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High-dose dexmedetomidine for sedation in the intensive care unit: an evaluation of clinical efficacy and safety.
MedLine Citation:
PMID:  21666095     Owner:  NLM     Status:  In-Data-Review    
BACKGROUND: Dexmedetomidine is an α(2)-receptor agonist used for sedation in the intensive care unit (ICU). Although dexmedetomidine is labeled for sedation in critically ill patients at doses up to 0.7 μg/kg/h, recent studies have used more liberal dosing regimens. However, to our knowledge, no study has assessed the clinical impact of doses greater than 0.7 μg/kg/h when compared to doses within the Food and Drug Administration-approved labeling.
OBJECTIVE: To compare the clinical efficacy and safety of high (HD) and low (LD) doses of dexmedetomidine for sedation in the ICU.
METHODS: This retrospective study included a sample of patients who received dexmedetomidine in medical, surgical, medical/surgical, and cardiothoracic ICUs between January 1, 2008, and December 1, 2009. Patients were included in the LD group if their maximum dose was less than 0.7 μg/kg/h or in the HD group if any dose was more than 0.7 μg/kg/h. Efficacy was determined by the percentage of Richmond Agitation and Sedation Scale (RASS) scores for each patient maintained at goal sedation (-1 to +1), and safety was determined by the incidence of hypotension and bradycardia.
RESULTS: Forty-three of 133 patients received HD dexmedetomidine. Patients in the LD group had a significantly higher percentage of RASS scores at goal (60.0% vs 48.6%; p = 0.03), while those in the HD group experienced a higher percentage of RASS scores classified as undersedated (19.2% vs 4.9%; p = 0.001). There was no significant difference in the incidence of hypotension or bradycardia between groups.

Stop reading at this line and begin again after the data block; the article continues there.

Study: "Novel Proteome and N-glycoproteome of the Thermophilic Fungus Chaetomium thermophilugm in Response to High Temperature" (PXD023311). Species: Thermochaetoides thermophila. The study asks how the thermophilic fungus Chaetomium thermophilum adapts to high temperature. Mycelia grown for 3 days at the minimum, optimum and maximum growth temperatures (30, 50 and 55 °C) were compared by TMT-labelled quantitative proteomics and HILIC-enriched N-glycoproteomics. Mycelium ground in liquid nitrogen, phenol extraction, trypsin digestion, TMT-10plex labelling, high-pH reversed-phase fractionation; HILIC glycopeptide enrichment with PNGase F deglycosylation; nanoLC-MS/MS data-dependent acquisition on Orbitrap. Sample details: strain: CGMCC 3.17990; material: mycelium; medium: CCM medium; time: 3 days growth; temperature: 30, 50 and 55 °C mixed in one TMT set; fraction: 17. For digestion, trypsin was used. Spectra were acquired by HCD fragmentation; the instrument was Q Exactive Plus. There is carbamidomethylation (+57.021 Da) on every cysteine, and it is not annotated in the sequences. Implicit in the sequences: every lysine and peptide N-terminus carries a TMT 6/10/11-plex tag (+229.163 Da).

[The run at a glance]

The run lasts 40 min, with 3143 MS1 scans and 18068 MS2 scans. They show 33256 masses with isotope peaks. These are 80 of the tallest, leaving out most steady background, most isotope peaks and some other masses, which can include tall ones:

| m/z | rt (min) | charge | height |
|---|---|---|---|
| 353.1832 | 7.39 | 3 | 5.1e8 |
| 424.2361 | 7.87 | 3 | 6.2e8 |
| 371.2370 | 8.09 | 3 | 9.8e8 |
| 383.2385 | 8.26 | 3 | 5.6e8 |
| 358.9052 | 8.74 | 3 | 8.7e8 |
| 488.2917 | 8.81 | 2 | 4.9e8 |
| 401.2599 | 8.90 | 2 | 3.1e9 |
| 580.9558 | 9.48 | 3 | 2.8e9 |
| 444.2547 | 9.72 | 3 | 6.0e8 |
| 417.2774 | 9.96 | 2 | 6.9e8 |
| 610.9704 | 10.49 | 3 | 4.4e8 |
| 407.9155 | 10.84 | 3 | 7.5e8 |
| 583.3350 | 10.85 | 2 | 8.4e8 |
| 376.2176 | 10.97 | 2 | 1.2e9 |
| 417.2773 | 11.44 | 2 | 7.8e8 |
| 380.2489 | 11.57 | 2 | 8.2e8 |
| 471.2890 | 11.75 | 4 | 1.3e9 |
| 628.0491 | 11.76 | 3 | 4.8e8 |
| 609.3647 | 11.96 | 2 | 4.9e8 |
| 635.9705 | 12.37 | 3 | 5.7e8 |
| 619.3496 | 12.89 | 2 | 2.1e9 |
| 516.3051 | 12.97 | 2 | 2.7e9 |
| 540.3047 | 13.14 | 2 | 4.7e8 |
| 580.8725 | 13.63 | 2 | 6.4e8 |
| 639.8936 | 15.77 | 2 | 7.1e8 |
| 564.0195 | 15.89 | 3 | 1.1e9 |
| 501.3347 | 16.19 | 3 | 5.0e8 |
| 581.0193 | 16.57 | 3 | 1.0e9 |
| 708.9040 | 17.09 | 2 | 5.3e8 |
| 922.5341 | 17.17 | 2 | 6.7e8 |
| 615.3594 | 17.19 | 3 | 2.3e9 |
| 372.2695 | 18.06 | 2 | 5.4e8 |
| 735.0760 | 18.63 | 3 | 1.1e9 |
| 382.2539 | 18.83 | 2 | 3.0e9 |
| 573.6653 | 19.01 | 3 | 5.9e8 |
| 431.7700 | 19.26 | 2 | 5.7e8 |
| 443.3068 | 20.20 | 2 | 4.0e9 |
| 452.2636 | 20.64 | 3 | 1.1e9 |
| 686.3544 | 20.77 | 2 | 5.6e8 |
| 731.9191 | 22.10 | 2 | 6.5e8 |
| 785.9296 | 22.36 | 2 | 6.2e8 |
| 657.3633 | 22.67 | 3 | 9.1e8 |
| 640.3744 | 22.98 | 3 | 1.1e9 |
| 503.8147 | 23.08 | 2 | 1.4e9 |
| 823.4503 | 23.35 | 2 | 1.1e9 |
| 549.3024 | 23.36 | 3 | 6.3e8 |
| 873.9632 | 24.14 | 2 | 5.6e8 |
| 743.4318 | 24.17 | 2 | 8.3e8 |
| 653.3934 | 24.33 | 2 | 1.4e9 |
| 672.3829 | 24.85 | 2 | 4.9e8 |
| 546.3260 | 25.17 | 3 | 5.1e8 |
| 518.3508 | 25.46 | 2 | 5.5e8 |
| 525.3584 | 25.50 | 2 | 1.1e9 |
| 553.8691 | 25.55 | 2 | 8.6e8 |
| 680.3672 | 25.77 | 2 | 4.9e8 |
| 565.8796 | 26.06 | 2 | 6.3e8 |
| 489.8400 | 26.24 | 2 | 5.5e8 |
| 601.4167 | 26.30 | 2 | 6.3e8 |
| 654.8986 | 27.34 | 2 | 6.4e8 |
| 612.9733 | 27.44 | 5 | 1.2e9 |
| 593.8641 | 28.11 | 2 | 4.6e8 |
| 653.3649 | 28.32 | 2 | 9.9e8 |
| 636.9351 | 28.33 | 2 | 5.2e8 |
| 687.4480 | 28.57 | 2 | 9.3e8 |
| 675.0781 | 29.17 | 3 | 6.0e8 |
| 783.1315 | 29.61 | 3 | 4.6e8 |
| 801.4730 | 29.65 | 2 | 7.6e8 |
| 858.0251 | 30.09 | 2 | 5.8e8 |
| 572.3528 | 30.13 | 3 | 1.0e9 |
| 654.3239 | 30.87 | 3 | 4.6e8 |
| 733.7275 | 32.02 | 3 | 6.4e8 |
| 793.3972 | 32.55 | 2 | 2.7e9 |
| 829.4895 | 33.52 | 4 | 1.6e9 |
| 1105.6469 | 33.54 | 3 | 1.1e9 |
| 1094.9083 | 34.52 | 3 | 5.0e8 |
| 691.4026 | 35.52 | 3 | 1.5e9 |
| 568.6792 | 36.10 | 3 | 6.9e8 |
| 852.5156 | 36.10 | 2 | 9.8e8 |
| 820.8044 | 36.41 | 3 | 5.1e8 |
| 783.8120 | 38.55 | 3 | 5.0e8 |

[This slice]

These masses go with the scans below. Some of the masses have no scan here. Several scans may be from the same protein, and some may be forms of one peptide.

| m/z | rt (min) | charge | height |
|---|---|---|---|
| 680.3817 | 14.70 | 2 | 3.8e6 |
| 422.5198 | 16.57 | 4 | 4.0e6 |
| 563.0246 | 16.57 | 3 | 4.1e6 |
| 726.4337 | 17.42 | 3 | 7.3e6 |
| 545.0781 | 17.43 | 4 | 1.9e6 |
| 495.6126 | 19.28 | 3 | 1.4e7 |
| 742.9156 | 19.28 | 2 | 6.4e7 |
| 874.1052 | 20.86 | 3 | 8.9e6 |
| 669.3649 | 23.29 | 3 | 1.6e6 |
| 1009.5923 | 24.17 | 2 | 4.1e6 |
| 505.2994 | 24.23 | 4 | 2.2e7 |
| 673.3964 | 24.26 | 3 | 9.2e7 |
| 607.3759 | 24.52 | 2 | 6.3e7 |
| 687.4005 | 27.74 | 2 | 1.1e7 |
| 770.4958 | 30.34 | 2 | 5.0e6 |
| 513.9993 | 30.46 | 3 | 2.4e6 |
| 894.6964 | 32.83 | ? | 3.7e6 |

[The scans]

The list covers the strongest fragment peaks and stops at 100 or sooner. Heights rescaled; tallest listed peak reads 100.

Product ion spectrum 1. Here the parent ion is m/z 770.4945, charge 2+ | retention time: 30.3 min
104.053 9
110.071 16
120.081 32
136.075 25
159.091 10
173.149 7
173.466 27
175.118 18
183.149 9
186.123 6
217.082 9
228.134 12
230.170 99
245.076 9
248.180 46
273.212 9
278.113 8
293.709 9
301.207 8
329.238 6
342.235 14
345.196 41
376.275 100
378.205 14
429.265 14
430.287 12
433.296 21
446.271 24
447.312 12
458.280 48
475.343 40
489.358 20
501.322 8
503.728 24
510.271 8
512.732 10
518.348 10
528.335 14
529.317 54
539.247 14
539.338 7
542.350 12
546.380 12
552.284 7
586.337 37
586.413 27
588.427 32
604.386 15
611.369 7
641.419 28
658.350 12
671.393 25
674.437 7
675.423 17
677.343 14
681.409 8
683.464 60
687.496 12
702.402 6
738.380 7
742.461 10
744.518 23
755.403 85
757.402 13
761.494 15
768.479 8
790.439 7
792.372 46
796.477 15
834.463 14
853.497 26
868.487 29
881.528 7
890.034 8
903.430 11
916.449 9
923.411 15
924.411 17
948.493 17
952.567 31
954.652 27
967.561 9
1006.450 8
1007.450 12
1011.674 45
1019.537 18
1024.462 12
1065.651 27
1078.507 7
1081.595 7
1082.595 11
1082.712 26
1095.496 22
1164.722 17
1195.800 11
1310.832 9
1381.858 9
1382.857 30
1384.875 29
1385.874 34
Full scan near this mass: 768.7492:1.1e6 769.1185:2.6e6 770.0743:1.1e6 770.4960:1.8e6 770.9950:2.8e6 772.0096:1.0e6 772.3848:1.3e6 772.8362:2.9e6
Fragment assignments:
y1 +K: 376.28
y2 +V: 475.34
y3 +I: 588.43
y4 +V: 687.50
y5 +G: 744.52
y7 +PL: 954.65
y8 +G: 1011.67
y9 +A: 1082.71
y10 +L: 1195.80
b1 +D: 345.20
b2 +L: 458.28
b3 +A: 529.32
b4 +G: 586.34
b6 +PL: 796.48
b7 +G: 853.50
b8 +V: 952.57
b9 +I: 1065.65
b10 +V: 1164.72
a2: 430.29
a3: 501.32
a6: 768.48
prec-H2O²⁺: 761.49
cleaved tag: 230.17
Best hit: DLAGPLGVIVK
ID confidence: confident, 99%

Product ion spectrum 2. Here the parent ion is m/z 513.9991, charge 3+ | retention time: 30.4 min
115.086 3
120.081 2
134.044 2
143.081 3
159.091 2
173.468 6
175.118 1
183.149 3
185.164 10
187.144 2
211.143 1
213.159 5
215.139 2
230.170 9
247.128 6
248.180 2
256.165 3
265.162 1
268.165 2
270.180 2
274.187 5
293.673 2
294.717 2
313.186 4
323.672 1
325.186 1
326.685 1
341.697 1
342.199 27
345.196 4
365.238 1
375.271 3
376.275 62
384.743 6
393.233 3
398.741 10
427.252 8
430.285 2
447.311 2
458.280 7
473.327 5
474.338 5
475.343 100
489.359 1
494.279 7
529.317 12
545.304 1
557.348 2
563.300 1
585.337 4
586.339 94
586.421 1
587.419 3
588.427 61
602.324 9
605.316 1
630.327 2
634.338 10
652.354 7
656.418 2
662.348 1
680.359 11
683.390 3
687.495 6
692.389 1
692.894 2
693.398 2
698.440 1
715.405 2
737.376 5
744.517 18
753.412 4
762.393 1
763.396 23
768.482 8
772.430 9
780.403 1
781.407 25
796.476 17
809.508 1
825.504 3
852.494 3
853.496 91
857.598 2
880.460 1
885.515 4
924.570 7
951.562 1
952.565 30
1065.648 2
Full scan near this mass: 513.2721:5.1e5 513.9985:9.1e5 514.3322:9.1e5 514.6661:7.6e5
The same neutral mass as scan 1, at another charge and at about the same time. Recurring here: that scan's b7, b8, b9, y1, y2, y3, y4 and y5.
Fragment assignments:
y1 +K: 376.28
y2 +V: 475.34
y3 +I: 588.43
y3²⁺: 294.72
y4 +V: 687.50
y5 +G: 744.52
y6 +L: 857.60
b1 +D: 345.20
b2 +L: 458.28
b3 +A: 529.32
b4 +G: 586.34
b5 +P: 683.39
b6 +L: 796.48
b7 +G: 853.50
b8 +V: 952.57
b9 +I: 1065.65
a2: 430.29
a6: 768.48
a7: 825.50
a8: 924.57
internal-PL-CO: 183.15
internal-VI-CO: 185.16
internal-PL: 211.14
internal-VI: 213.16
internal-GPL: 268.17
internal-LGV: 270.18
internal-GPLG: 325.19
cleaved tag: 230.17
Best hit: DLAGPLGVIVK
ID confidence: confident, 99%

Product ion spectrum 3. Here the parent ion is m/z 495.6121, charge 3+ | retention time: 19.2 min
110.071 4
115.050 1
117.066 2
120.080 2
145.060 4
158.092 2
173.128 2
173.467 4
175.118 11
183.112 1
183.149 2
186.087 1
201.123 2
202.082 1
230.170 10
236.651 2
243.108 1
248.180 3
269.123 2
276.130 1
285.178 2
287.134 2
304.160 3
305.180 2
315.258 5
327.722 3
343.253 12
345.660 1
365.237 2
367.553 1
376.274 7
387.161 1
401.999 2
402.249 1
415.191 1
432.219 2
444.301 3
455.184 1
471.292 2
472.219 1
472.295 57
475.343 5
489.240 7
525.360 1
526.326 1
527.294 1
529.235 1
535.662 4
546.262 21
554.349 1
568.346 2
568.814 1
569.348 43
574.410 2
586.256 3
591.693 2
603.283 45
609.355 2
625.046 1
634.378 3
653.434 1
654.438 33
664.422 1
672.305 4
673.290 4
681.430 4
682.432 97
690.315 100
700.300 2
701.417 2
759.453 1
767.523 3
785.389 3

CONCLUSIONS: Patients treated with HD dexmedetomidine had fewer RASS scores at goal. Our data suggest that increasing the dose of dexmedetomidine may not enhance sedation efficacy or lead to an increased incidence of adverse effects. Patients who have not achieved goal sedation at doses of 0.7 μg/kg/h or less may not respond further to increased doses.
G Morgan Jones; Claire V Murphy; Anthony T Gerlach; Erin M Goodman; Lindsay J Pell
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Publication Detail:
Type:  Journal Article     Date:  2011-06-10
Journal Detail:
Title:  The Annals of pharmacotherapy     Volume:  45     ISSN:  1542-6270     ISO Abbreviation:  Ann Pharmacother     Publication Date:  2011 Jun 
Date Detail:
Created Date:  2011-06-15     Completed Date:  -     Revised Date:  -    
Medline Journal Info:
Nlm Unique ID:  9203131     Medline TA:  Ann Pharmacother     Country:  United States    
Other Details:
Languages:  eng     Pagination:  740-7     Citation Subset:  IM    
The Ohio State University, Columbus, OH.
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